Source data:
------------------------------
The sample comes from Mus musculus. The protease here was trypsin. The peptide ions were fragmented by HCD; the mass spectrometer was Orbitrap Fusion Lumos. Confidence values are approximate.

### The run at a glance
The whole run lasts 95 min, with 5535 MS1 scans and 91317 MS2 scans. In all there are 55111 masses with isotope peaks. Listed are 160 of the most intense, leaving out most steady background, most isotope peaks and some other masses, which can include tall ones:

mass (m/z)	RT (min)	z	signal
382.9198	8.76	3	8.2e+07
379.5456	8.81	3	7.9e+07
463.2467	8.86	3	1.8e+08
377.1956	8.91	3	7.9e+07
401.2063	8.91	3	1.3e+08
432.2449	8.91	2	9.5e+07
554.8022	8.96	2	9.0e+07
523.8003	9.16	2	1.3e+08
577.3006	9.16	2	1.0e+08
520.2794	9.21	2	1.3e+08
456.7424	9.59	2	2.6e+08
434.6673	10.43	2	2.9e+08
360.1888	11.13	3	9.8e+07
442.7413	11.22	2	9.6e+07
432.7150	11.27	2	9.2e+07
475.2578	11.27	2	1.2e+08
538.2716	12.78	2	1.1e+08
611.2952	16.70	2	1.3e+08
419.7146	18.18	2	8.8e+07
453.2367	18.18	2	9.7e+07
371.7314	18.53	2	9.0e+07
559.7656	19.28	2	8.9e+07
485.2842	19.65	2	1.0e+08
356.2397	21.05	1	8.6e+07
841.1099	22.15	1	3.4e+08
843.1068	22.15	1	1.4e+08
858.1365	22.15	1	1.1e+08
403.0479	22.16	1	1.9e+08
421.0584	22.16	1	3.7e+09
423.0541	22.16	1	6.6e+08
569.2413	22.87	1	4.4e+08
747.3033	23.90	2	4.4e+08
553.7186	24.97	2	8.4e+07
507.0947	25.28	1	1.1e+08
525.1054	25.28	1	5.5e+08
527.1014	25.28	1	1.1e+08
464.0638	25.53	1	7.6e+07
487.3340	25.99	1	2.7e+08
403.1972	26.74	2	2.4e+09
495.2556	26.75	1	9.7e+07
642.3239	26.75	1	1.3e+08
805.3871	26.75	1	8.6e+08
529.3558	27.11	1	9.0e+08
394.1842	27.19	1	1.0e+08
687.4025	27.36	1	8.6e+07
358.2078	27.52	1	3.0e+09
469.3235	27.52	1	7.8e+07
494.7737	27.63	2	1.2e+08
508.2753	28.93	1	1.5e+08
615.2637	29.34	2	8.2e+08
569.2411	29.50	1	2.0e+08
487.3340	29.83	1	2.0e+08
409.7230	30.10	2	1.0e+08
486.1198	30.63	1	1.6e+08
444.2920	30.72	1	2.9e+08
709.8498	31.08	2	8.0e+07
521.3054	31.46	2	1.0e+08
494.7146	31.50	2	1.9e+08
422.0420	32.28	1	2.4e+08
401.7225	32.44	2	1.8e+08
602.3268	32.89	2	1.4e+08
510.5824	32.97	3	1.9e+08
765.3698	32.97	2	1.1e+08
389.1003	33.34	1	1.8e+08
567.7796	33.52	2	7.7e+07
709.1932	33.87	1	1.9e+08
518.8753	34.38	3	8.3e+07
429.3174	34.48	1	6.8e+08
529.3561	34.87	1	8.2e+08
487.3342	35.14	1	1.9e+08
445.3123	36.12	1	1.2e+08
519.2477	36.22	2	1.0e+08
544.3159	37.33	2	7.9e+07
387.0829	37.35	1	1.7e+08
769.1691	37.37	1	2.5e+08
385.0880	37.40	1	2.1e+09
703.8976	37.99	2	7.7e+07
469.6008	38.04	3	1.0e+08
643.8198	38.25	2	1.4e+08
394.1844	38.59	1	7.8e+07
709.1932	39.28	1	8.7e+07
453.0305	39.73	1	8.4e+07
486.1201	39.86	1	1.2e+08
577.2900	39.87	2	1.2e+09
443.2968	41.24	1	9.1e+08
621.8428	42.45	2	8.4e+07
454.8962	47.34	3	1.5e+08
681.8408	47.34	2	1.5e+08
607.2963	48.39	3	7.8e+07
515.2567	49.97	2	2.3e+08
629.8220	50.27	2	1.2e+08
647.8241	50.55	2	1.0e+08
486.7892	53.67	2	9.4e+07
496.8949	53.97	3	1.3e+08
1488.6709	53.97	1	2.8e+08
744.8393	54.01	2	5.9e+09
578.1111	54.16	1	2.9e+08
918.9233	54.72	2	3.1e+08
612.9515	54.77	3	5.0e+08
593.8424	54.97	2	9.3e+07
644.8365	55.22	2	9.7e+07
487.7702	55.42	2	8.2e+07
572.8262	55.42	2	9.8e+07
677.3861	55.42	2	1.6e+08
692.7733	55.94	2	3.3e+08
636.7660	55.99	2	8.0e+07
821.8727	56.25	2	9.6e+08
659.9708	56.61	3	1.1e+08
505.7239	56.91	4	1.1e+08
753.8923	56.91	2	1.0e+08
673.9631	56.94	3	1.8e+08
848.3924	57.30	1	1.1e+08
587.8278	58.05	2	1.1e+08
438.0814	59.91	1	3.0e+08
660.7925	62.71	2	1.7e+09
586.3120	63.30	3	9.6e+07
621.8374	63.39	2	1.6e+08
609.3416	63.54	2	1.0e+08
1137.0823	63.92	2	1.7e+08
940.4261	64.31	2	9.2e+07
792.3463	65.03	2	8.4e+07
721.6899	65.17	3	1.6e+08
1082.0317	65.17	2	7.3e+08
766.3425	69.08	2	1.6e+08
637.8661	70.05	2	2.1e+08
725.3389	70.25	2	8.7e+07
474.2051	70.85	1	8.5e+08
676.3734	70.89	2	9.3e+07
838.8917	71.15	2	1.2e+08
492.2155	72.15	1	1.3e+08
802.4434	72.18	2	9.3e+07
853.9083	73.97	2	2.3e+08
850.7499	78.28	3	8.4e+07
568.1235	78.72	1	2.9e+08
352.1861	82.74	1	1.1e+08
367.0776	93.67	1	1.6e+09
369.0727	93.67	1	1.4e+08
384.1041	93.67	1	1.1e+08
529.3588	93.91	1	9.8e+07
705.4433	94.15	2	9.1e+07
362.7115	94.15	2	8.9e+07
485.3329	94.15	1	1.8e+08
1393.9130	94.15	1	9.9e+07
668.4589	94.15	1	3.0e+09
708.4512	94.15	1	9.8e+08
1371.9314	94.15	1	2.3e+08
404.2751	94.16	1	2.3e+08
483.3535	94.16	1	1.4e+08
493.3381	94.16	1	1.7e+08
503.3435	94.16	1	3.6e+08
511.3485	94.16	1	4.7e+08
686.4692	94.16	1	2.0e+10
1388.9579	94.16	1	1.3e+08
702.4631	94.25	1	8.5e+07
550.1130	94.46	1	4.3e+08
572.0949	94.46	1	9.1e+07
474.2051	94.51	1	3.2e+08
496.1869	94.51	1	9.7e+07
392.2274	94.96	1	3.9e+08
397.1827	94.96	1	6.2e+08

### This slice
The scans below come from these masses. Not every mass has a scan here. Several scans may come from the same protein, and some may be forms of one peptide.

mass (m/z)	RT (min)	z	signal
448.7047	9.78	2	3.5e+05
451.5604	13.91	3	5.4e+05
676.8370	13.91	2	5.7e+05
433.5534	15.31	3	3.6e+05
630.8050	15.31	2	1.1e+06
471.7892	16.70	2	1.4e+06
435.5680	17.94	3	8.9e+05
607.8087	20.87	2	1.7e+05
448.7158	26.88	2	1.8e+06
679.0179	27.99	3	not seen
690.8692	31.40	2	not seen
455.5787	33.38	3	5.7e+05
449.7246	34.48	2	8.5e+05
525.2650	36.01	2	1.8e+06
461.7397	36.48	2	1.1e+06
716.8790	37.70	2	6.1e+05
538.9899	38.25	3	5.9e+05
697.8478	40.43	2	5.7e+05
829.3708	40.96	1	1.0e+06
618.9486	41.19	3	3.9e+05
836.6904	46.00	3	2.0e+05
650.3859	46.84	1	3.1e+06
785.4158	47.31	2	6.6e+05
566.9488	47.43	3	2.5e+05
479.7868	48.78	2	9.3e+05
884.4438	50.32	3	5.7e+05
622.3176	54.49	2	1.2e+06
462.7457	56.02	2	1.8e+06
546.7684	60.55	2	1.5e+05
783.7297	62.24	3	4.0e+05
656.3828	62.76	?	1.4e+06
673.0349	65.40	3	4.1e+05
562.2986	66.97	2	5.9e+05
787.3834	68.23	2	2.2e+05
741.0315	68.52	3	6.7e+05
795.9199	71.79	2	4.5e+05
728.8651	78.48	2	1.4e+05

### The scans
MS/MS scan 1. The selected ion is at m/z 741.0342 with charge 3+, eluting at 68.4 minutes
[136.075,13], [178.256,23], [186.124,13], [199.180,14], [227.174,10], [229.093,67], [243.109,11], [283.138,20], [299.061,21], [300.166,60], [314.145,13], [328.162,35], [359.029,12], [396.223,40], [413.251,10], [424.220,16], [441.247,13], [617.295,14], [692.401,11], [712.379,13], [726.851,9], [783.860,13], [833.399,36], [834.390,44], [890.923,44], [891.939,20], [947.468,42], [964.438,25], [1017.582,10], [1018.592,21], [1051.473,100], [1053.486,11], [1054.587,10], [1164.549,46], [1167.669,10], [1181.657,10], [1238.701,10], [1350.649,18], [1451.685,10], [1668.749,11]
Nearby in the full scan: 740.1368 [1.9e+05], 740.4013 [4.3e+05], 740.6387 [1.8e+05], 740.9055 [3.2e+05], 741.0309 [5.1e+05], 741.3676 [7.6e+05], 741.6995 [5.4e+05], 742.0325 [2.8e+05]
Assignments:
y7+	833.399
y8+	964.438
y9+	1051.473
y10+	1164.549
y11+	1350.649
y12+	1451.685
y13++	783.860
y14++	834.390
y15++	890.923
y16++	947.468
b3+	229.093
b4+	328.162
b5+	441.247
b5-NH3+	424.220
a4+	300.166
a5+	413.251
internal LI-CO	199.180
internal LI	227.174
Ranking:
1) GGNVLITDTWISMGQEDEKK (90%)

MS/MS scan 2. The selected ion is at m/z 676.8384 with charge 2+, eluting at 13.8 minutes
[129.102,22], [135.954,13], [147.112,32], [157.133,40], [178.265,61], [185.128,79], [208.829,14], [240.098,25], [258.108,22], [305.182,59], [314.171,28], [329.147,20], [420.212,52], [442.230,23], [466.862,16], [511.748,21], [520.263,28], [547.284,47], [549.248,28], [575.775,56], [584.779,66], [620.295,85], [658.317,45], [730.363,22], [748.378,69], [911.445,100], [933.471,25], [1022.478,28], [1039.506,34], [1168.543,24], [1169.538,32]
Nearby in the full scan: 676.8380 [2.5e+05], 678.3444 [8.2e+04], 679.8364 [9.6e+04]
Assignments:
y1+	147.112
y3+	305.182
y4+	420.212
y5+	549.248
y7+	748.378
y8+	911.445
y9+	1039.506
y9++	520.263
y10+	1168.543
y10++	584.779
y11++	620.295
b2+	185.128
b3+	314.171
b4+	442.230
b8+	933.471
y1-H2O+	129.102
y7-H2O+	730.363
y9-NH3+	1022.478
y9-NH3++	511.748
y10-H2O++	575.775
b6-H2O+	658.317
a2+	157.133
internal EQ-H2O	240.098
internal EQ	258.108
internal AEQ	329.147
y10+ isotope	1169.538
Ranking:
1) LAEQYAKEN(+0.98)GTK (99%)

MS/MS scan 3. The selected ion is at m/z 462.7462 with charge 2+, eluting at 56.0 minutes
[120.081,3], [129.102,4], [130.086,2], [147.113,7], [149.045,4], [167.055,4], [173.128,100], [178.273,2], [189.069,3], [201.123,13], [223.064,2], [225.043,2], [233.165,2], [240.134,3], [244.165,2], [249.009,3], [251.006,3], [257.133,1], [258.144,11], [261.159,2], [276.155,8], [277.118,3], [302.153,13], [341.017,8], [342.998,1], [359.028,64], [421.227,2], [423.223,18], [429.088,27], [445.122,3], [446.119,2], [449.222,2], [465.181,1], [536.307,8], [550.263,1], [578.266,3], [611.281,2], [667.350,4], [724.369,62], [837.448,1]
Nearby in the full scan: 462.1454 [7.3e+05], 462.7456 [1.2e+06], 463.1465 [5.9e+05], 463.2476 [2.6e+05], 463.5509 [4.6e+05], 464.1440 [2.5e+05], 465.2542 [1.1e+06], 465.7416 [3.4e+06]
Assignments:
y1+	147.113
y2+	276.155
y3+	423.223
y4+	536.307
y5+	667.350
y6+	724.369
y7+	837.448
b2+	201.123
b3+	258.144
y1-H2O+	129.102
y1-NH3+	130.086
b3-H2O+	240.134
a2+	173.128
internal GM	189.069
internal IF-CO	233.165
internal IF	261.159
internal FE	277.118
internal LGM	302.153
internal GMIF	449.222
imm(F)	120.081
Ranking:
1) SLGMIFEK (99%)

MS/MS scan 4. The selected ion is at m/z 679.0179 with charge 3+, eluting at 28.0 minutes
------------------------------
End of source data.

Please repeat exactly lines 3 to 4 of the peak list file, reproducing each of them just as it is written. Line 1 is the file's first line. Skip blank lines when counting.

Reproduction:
The whole run lasts 95 min, with 5535 MS1 scans and 91317 MS2 scans. In all there are 55111 masses with isotope peaks. Listed are 160 of the most intense, leaving out most steady background, most isotope peaks and some other masses, which can include tall ones:

mass (m/z)	RT (min)	z	signal